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This Summer: A Concert in a Garden?

In this season of concerts, both indoor and outdoor, some of the best music around can be found in Carolyn Turkanis’ back yard.


No, seriously. Each Saturday from the middle of May up to mid-September, Turkanis, a Salt Lake City schoolteacher, opens her beautiful, intimate back yard to a local band or musician — many of them gay and lesbian — as part of Carolyn’s Summer Garden Concert Series.

As Turkanis tells it, the series began about six years ago, when a friend invited her to a house concert — which is exactly what it sounds like.

“At the time I was very naïve, and I didn’t even know what a house concert was, so they had to explain to me that it’s an indoor concert where people open up their home, bring food and host a musician or singer,” Turkanis explained. “It was a very lovely social event. I came away from that first experience being really inspired and wanting to support local musicians.”

Unfortunately, Turkanis soon realized that her house on Kensington Ave. was too small to host even the tiniest concert. Her backyard, on the other hand, had a deck that could serve as a stage and plenty of room for an audience — albeit a small one. So as soon as Utah’s chilly spring faded to summer, she opened her yard to her first musician and asked each attendee to donate $5-10, all of which went to pay the performer. Deciding that the weekend might be more convenient for audiences than a Friday night, Turkanis scheduled her concerts on Saturdays. But convenience aside, attendance was sporadic at first.

“But then word got out that I was hosting local musicians, and then people began to call me and email me,” she said.

Although Turkanis has several gay and lesbian friends, she said she didn’t set up her concert series solely to showcase gay, lesbian, bisexual and transgender musicians. However, many of the performers who have played on her deck are lesbians, including Bronwen Beecher, Mary Tebbs, Kathryn Warner (now a Colorado resident) and Leraine Horstmanshoff, all of whom have played or will play during 2009.

“I don’t think I could say it’s intentional, but I think I just have a lot of gay friends and a lot of them are musicians,” said Turkanis, though she noted that networking among musicians and advertising her concerts on Web sites such as that of local lesbian social and civic organization sWerve probably contributed to the gay-friendly nature of her garden concerts.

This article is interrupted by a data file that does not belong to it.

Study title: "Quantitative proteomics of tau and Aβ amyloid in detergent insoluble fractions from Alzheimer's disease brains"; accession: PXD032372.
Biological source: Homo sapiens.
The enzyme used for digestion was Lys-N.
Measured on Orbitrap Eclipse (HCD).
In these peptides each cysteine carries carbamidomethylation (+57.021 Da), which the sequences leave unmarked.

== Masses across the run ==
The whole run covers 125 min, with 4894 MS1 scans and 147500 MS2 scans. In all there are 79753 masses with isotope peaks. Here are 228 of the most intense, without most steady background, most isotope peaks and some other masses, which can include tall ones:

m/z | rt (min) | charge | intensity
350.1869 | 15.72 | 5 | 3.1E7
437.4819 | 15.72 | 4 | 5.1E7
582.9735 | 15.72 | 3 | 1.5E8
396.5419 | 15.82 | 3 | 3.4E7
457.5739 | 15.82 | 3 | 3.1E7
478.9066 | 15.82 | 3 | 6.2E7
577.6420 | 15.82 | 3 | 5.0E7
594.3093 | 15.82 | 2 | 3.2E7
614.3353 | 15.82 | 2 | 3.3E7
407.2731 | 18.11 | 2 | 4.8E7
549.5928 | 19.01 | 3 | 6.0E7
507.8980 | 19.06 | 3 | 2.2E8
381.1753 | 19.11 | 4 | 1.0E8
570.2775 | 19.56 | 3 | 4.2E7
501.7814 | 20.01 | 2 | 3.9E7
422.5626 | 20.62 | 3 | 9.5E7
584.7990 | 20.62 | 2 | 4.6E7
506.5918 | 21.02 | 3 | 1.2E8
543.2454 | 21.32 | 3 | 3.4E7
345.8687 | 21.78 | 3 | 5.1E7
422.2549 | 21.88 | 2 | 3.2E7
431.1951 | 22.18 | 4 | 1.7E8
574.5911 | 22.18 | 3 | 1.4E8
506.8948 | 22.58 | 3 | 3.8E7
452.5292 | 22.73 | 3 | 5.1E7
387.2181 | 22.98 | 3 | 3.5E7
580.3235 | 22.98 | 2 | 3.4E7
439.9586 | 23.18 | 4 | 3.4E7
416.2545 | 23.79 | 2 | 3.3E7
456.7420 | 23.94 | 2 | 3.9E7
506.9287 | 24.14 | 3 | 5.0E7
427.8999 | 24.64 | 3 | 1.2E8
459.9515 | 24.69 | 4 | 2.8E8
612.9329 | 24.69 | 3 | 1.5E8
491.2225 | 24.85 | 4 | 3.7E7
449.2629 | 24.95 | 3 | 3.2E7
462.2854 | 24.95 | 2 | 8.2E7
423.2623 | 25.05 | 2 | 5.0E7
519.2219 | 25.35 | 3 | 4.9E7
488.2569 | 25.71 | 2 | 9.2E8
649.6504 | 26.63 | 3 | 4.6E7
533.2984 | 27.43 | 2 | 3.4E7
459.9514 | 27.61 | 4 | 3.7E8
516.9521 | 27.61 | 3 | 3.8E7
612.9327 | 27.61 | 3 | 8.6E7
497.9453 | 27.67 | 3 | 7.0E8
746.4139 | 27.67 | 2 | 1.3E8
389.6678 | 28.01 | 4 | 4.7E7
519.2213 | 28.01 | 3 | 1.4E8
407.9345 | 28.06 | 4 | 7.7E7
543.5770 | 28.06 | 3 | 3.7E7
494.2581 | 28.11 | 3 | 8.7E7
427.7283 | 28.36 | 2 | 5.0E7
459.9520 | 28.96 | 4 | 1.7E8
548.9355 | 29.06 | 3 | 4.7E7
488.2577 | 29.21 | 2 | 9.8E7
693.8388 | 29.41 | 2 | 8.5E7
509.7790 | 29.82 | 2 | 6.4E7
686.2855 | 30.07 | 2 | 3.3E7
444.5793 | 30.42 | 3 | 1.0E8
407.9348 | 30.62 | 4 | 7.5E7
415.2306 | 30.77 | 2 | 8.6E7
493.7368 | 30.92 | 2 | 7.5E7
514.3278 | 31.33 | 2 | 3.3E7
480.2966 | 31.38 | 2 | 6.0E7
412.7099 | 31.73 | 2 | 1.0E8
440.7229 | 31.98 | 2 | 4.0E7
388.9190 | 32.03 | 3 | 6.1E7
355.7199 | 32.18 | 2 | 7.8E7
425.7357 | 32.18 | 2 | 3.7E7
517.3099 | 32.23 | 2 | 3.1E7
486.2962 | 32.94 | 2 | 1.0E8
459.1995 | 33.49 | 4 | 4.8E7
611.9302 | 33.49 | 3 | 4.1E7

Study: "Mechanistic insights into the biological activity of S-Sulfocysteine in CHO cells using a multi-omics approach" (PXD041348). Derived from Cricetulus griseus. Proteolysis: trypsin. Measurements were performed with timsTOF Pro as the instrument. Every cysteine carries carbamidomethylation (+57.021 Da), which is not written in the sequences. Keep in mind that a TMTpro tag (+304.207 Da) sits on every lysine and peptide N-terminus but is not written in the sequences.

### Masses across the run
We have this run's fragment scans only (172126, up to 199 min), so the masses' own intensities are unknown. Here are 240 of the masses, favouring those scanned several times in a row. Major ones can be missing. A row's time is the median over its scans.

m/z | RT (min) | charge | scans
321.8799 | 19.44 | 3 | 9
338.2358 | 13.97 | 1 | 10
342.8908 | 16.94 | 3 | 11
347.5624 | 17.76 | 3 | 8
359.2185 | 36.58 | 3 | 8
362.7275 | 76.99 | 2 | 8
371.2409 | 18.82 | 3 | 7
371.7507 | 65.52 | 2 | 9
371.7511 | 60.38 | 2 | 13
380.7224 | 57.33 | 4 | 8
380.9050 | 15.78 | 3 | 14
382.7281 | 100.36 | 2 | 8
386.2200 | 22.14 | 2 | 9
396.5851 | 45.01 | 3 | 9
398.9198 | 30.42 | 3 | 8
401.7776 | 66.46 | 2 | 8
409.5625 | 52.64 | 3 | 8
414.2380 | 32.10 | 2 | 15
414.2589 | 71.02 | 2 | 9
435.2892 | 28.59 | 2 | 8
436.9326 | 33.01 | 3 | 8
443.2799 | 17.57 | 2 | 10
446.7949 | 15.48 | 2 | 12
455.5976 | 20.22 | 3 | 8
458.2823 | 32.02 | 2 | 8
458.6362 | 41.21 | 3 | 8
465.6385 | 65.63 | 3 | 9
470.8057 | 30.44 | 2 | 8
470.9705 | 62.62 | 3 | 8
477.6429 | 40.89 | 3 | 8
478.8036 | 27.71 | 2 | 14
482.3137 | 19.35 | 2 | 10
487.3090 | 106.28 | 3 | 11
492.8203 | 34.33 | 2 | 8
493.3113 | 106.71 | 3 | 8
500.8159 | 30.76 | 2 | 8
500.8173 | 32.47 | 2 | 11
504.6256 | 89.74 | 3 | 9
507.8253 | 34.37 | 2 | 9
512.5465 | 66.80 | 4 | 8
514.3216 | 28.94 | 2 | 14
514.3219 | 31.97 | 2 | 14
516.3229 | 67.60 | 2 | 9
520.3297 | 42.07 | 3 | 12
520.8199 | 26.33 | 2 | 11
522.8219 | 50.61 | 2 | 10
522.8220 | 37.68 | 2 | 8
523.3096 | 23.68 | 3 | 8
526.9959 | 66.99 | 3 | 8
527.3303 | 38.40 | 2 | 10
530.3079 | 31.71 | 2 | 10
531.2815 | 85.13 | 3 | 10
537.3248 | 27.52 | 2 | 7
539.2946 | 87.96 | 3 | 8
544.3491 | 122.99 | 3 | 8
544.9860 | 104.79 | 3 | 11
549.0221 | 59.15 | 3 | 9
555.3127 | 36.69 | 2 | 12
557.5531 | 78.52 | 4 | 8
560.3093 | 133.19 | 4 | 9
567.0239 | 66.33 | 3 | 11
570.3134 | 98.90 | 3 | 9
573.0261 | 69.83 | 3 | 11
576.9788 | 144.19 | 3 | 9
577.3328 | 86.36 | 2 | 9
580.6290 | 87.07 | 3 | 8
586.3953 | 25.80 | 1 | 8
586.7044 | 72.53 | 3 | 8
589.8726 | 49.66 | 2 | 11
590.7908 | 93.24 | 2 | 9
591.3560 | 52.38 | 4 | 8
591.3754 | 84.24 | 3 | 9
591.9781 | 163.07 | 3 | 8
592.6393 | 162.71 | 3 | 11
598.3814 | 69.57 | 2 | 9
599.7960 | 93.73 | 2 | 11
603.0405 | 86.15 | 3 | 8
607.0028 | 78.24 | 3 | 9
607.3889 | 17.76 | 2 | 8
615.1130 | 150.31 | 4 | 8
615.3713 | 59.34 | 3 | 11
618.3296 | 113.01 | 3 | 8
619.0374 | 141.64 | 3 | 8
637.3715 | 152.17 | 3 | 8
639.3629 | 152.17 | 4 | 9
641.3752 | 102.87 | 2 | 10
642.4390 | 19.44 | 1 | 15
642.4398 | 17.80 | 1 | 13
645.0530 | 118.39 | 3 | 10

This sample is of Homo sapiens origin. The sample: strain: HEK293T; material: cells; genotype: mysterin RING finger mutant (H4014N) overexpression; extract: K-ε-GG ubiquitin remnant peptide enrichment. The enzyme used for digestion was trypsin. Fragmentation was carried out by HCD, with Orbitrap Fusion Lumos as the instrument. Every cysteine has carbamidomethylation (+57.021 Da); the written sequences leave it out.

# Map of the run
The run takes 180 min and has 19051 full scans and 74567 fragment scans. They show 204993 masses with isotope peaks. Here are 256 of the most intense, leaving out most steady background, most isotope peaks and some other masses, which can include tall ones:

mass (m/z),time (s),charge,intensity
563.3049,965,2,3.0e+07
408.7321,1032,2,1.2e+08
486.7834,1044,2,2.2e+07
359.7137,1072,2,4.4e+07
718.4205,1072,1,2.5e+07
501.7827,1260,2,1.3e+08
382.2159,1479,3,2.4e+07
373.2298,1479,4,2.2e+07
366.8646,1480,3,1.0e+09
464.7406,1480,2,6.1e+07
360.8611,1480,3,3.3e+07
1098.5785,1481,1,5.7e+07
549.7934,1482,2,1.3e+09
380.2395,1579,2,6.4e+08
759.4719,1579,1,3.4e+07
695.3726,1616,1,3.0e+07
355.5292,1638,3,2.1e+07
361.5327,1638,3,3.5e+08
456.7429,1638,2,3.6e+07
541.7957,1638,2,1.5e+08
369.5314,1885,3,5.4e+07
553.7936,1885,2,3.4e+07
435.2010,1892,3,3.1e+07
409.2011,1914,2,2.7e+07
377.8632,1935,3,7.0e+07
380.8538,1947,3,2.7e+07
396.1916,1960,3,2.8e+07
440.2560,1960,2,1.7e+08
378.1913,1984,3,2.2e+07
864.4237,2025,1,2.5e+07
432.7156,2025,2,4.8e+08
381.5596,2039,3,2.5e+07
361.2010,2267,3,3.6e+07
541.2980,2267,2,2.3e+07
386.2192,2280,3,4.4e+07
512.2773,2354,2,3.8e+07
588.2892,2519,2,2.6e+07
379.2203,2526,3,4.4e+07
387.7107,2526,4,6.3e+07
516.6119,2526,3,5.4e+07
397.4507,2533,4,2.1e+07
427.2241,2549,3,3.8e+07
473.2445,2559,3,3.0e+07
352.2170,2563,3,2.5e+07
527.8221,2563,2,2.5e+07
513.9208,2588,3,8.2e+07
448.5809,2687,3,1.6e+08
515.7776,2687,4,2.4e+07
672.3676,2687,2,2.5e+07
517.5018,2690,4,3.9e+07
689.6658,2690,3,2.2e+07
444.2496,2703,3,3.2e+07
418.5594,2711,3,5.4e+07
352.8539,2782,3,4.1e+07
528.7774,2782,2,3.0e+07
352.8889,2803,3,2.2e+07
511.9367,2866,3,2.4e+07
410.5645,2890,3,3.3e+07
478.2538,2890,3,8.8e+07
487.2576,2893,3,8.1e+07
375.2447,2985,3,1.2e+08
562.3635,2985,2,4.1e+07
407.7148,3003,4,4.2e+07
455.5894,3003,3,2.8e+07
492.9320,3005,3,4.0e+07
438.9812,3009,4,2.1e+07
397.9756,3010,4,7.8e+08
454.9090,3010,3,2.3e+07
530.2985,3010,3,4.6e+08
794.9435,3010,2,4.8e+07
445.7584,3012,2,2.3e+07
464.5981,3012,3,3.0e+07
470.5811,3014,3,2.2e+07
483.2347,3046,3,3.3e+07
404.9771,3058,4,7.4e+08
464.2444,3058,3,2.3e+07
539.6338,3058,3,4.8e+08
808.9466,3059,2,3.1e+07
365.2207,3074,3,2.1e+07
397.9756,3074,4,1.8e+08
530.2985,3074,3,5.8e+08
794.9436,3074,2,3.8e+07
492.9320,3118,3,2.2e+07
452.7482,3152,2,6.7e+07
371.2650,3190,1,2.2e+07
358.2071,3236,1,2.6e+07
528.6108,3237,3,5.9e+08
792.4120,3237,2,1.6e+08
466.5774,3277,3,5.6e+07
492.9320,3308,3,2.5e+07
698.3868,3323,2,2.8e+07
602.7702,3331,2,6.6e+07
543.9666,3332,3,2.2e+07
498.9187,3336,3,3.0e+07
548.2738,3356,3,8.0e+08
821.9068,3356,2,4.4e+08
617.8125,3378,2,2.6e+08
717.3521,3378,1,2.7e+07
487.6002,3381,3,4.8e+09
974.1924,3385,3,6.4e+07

Each concert is open to as many teens and adults that can comfortably (and legally) fit into the lawn chairs arranged in Turkanis’ back yard (she asks that parents make other arrangements for very young children and babes in arms). Stragglers and those who prefer to stand may stand in the driveway or by the refreshments table on the patio and listen (attendees are invited to bring potluck dishes). But lest one think that the garden concerts are crowded and noisy, Turkanis says that she strives to be a “good neighbor.” Thus, she never blocks off the street, and insists that the music ends promptly at 9:00 p.m. Guests, however, are more than welcome to stay after and socialize.

Although the majority of performers in Turkanis’ back yard are local, a few (typically performers who have moved) come from out of state to play. Warner, for example, drives to Utah each summer to perform. Another former local, Tacoma, Washington resident Megan Peters, also drives down, as do Keith Taylor and Kristin Erickson, now California residents.

“[Taylor] flew in Friday night, performed Saturday and flew out Sunday,” she said.

The musicians come back not only because they like the intimate, friendly atmosphere, but because they can often make good money. Turkanis encourages attendees to bring friends and family and to be generous — especially when a solo performer goes on stage.

“I get very invested in the money part because I want them to feel like this venue is successful for them,” Turkanis said, “I always feel if I get a better crowd it’s better for the musician.” She noted that a few performers, like Megan Peters, can make as much as $1,000 per performance — only, though, if they draw the kind of crowd Peters did.

“The driveway and the front porch were filled up,” Turkanis laughed.

No matter if the act is a soloist or a large band like Stonecircle, Turkanis said her house concerts are a fun and affordable date and social night, especially considering how much tickets to concerts in bigger venues cost. And, they’re a great way to get away from the weekly rush to enjoy good food and good music.

 “There’s nothing better than a warm summer evening listening to a local musician, a glass of wine, a plate of delicious food and good friends,” she said. “A lot of people ask me where are you going for your summer vacation? And I say, I don’t need to go anywhere. My vacation is in my own back yard. You know that saying, ‘home is where the heart is?’ Every Saturday night is a real magnificent experience for me.”

Carolyn’s Summer Garden Concert Series is held each Saturday until Sept.  19 at 1443 East Kensington Ave. (1520 S). The suggested donation is $10 per person. For more information or to enquire about booking yourself or your band for a 2010 performance, contact Turkanis at (801) 466-6402.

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